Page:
When finding advice for your pension, remember you don’t have to speak to your pension provider for help. It’s the first port of call, of course – but you have the right to speak to an independent pension advisor to make sure you’re getting an unbiased recommendation. They’ll be able to talk through your options, such as annuities versus drawdown, and help you make a plan for your pension income as well as for funds you want to leave invested for a while. Find a reliable independent advisor for free through VouchedFor.
The Cost of Care in Your 70s+
Nobody wants to think about what happens when they’re older and a little less independent – but it’s important to plan for it financially. The cost of long-term care easily racks up – especially as your main home is taken into account in means-testing. That means that, if you own your home, it’s highly unlikely you’ll qualify for any financial help for your care. (There are exceptions, such as if you’re living with your spouse or a dependent).
Even if you need temporary care home care – such as for a month after a hip replacement – the cost adds up. Average care home costs are £3552 a month for those in nursing homes! Do you have savings stashed away to help with these costs? (If you don’t have any savings and don’t own your home, there is financial support available to help. However, it may restrict things like your choice of care home).
Care doesn’t always mean ‘care home’, either. You might find you need an extra helping hand once or twice a week to manage your laundry, house chores, and grocery shopping. This type of support is often essential for those without nearby family members to help, and it also helps stave off loneliness.
You can’t just give your money to your children and loved ones in order to qualify for financial help for care, either. This is called ‘deprivation of capital’ and means you’d still need to foot the bill. That’s why it’s important to plan now if you want to provide your family with financial gifts on a regular basis. Otherwise, if you’ve given away money shortly before applying for care cost help, you could be considered as still having that money!
Your Will and Power of Attorney
If you haven’t already done so, it’s also important to set up Power of Attorney, too. This means that, should you become incapacitated in some way, someone else can make important decisions (such as the healthcare you receive) on your behalf. Many people ask the executor of their will to have Power of Attorney.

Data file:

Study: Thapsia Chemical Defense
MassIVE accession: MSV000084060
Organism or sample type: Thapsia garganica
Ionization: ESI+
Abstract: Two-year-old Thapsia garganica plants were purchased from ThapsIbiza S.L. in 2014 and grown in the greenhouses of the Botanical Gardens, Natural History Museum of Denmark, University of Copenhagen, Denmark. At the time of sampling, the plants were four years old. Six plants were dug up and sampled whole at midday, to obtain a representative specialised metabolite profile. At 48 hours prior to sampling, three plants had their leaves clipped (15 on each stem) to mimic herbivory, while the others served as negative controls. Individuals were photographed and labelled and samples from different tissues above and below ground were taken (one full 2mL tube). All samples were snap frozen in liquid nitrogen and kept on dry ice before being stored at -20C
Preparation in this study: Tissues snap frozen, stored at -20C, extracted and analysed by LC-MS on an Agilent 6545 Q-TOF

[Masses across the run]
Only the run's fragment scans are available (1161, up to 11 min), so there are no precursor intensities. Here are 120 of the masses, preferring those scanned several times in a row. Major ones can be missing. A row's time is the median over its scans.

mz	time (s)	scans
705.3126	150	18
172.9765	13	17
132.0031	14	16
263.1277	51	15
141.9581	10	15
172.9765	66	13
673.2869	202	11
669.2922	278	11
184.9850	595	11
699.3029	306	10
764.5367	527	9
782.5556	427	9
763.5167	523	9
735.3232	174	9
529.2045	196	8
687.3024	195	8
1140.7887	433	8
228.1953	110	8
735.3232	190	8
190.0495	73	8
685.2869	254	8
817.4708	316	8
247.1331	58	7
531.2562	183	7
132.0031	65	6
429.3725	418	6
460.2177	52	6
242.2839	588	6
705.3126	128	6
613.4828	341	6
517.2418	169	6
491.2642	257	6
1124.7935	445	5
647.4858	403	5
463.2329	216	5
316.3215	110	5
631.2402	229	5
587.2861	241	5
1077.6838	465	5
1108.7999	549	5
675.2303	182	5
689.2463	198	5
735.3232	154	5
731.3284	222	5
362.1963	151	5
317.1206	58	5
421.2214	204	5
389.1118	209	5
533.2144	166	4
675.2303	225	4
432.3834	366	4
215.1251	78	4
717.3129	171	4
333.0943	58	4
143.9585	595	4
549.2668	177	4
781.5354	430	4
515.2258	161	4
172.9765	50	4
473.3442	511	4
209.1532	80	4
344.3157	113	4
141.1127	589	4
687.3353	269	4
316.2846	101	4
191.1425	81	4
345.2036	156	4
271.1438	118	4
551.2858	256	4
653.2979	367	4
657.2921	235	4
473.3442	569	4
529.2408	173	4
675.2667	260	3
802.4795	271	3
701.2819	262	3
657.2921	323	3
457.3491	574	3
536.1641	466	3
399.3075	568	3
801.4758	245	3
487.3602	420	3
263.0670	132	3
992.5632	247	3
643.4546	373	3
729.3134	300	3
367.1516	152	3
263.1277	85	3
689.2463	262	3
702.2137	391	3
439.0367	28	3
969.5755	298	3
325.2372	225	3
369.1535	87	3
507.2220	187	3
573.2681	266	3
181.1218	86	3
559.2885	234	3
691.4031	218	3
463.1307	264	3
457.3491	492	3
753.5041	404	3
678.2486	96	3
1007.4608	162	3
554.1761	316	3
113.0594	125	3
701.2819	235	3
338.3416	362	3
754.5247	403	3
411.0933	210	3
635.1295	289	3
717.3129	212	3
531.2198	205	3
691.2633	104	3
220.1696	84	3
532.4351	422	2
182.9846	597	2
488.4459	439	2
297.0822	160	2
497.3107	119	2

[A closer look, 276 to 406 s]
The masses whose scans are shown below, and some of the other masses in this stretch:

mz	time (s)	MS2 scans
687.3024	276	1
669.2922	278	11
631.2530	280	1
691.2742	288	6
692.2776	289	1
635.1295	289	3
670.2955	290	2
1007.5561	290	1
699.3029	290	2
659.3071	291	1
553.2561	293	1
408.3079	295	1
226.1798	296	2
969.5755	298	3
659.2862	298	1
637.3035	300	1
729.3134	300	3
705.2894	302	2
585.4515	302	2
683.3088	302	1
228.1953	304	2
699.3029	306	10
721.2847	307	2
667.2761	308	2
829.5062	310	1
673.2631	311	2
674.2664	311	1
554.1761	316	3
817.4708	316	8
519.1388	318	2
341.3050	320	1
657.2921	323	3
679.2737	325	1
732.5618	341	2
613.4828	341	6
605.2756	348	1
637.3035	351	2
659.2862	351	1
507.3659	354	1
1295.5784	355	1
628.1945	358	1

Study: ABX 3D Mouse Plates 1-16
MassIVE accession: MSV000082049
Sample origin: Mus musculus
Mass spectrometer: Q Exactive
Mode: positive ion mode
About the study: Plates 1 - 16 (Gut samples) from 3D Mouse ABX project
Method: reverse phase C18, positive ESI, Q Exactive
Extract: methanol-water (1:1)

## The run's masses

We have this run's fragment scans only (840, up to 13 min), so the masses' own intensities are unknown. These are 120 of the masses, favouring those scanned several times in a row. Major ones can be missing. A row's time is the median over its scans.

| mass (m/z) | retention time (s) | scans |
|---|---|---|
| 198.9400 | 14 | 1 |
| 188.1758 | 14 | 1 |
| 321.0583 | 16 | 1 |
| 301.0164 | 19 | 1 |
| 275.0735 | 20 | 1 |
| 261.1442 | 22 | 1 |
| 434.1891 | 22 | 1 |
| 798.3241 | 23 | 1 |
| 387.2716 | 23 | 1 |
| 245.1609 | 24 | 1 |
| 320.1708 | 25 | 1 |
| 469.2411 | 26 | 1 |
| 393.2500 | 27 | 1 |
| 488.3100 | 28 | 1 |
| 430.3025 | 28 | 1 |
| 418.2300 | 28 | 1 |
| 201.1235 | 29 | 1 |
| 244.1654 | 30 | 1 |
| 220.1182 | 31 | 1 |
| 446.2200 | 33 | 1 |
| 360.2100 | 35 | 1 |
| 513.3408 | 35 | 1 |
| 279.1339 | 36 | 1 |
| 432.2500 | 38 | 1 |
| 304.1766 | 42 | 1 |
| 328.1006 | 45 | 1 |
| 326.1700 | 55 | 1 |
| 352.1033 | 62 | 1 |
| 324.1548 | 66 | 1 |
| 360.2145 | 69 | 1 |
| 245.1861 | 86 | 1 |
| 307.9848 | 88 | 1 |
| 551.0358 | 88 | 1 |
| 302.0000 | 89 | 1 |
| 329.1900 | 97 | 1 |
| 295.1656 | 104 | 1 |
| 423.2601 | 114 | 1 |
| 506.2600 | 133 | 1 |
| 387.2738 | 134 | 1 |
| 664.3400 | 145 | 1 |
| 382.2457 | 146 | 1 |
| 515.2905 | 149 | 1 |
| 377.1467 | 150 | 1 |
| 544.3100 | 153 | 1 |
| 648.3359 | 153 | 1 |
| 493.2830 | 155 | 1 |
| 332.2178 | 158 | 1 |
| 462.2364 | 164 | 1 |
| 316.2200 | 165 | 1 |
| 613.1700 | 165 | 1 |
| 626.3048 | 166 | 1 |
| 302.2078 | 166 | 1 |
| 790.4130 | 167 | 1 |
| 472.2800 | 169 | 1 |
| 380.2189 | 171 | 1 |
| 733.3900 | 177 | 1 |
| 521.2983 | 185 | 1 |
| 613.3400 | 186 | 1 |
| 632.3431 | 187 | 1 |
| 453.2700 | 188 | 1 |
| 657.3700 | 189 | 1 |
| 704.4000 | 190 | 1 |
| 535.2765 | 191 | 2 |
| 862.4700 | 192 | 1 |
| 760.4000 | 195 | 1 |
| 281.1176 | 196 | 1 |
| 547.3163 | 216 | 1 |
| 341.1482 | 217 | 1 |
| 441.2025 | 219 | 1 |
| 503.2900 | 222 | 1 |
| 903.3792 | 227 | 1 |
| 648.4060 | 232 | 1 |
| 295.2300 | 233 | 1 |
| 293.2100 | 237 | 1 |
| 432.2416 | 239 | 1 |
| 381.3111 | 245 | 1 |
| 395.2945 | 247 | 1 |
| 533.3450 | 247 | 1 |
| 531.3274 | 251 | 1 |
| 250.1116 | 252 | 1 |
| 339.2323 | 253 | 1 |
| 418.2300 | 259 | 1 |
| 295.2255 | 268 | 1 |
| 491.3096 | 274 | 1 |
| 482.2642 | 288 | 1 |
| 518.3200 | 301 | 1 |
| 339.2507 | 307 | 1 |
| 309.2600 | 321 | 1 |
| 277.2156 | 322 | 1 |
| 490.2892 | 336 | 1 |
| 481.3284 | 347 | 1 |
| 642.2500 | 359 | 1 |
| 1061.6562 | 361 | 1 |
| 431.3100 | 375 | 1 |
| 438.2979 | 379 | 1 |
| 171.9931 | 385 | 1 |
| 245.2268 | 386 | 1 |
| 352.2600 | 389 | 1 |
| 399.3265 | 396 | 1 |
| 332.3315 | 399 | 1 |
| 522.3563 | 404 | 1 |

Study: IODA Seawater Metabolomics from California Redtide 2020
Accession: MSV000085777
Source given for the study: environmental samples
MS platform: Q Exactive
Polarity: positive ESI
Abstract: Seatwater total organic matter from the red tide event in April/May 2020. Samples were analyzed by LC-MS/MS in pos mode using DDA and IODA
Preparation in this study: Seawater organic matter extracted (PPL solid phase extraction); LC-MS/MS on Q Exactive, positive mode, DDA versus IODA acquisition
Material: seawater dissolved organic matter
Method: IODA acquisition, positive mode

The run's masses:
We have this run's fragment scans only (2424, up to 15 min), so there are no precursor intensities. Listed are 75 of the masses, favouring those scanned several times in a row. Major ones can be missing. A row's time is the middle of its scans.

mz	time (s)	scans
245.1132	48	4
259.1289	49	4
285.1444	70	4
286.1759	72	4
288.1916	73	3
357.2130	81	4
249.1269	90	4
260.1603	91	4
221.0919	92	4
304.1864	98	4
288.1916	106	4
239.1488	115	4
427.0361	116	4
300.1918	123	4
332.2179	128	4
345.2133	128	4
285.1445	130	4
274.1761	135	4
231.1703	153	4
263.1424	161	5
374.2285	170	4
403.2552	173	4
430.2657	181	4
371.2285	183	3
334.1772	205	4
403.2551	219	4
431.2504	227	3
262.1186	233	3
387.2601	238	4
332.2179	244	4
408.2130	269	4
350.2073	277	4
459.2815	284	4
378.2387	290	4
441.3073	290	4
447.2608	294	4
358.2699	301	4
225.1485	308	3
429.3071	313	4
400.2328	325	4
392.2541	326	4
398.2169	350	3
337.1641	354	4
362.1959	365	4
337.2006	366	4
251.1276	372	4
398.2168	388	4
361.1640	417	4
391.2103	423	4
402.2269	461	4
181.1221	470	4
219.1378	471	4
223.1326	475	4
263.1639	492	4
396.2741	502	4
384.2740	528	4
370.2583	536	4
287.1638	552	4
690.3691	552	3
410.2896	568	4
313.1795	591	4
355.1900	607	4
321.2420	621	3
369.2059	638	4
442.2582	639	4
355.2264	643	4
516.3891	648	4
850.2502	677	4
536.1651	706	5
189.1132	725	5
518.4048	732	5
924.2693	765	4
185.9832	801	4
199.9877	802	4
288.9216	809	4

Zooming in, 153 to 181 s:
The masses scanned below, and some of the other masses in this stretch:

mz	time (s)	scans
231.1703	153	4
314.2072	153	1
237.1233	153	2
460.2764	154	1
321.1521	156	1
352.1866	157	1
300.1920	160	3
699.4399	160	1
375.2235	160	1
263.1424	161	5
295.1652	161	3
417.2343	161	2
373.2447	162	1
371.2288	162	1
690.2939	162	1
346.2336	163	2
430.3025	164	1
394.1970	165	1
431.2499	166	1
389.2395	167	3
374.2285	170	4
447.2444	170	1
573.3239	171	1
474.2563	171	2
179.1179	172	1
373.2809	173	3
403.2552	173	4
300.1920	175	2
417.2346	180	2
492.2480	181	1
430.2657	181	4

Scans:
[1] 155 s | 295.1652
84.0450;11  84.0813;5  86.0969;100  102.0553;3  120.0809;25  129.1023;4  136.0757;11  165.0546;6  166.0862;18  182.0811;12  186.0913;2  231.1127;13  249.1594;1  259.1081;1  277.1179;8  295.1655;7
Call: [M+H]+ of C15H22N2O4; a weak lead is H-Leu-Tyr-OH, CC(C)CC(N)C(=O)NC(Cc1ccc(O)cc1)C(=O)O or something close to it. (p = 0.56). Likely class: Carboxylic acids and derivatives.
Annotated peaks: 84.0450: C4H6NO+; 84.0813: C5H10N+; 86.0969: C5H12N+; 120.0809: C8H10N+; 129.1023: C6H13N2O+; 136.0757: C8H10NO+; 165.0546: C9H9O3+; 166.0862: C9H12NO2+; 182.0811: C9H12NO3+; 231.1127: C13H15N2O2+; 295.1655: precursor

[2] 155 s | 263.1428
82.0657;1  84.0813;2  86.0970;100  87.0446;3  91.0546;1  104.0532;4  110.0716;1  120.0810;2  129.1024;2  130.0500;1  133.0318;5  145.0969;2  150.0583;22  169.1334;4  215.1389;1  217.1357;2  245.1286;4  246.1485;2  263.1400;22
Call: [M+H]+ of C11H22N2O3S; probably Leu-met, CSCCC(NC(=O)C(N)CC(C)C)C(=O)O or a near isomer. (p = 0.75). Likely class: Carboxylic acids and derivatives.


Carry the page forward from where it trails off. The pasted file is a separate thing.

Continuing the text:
It’s also time to consider living gifts if you want your loved ones to avoid hefty Inheritance Tax bills. You can give your family members up to £3,000 each in any tax year (and if you didn’t give to them last year, you can use that allowance, too). Encourage your children to set up Junior ISAs for your grandchildren. With these, you can pay in up to £4,386 a year (tax-free) and they’ll be able to access the money when they turn 18.
Financial Advice for Estate Planning
When you’re revising your will, thinking about care costs, and considering financial gifts, things can get very complicated when it comes to tax laws. That’s why it’s really important to speak to a financial advisor in this decade of your life, to make sure you’re protecting your own financial future as well as being able to provide in the most tax-efficient way for your family. We like VouchedFor, a leading review site that lets you find a reputable advisor to help navigate the complexities of estate planning.
There are lots of organisations that can give you free advice on your finances, whatever your circumstances. They include:
You might also find that debt follows you from decade to decade. The good news is there is plenty of free debt advice available, to help you get out of the debt spiral and save for a better future. Read our article on free debt advice for more details.
Of course, making extra money – and finding ways to save on your spending – leaves you with extra capital in every stage of your life. Read these next to find out how to maximise your financial freedom.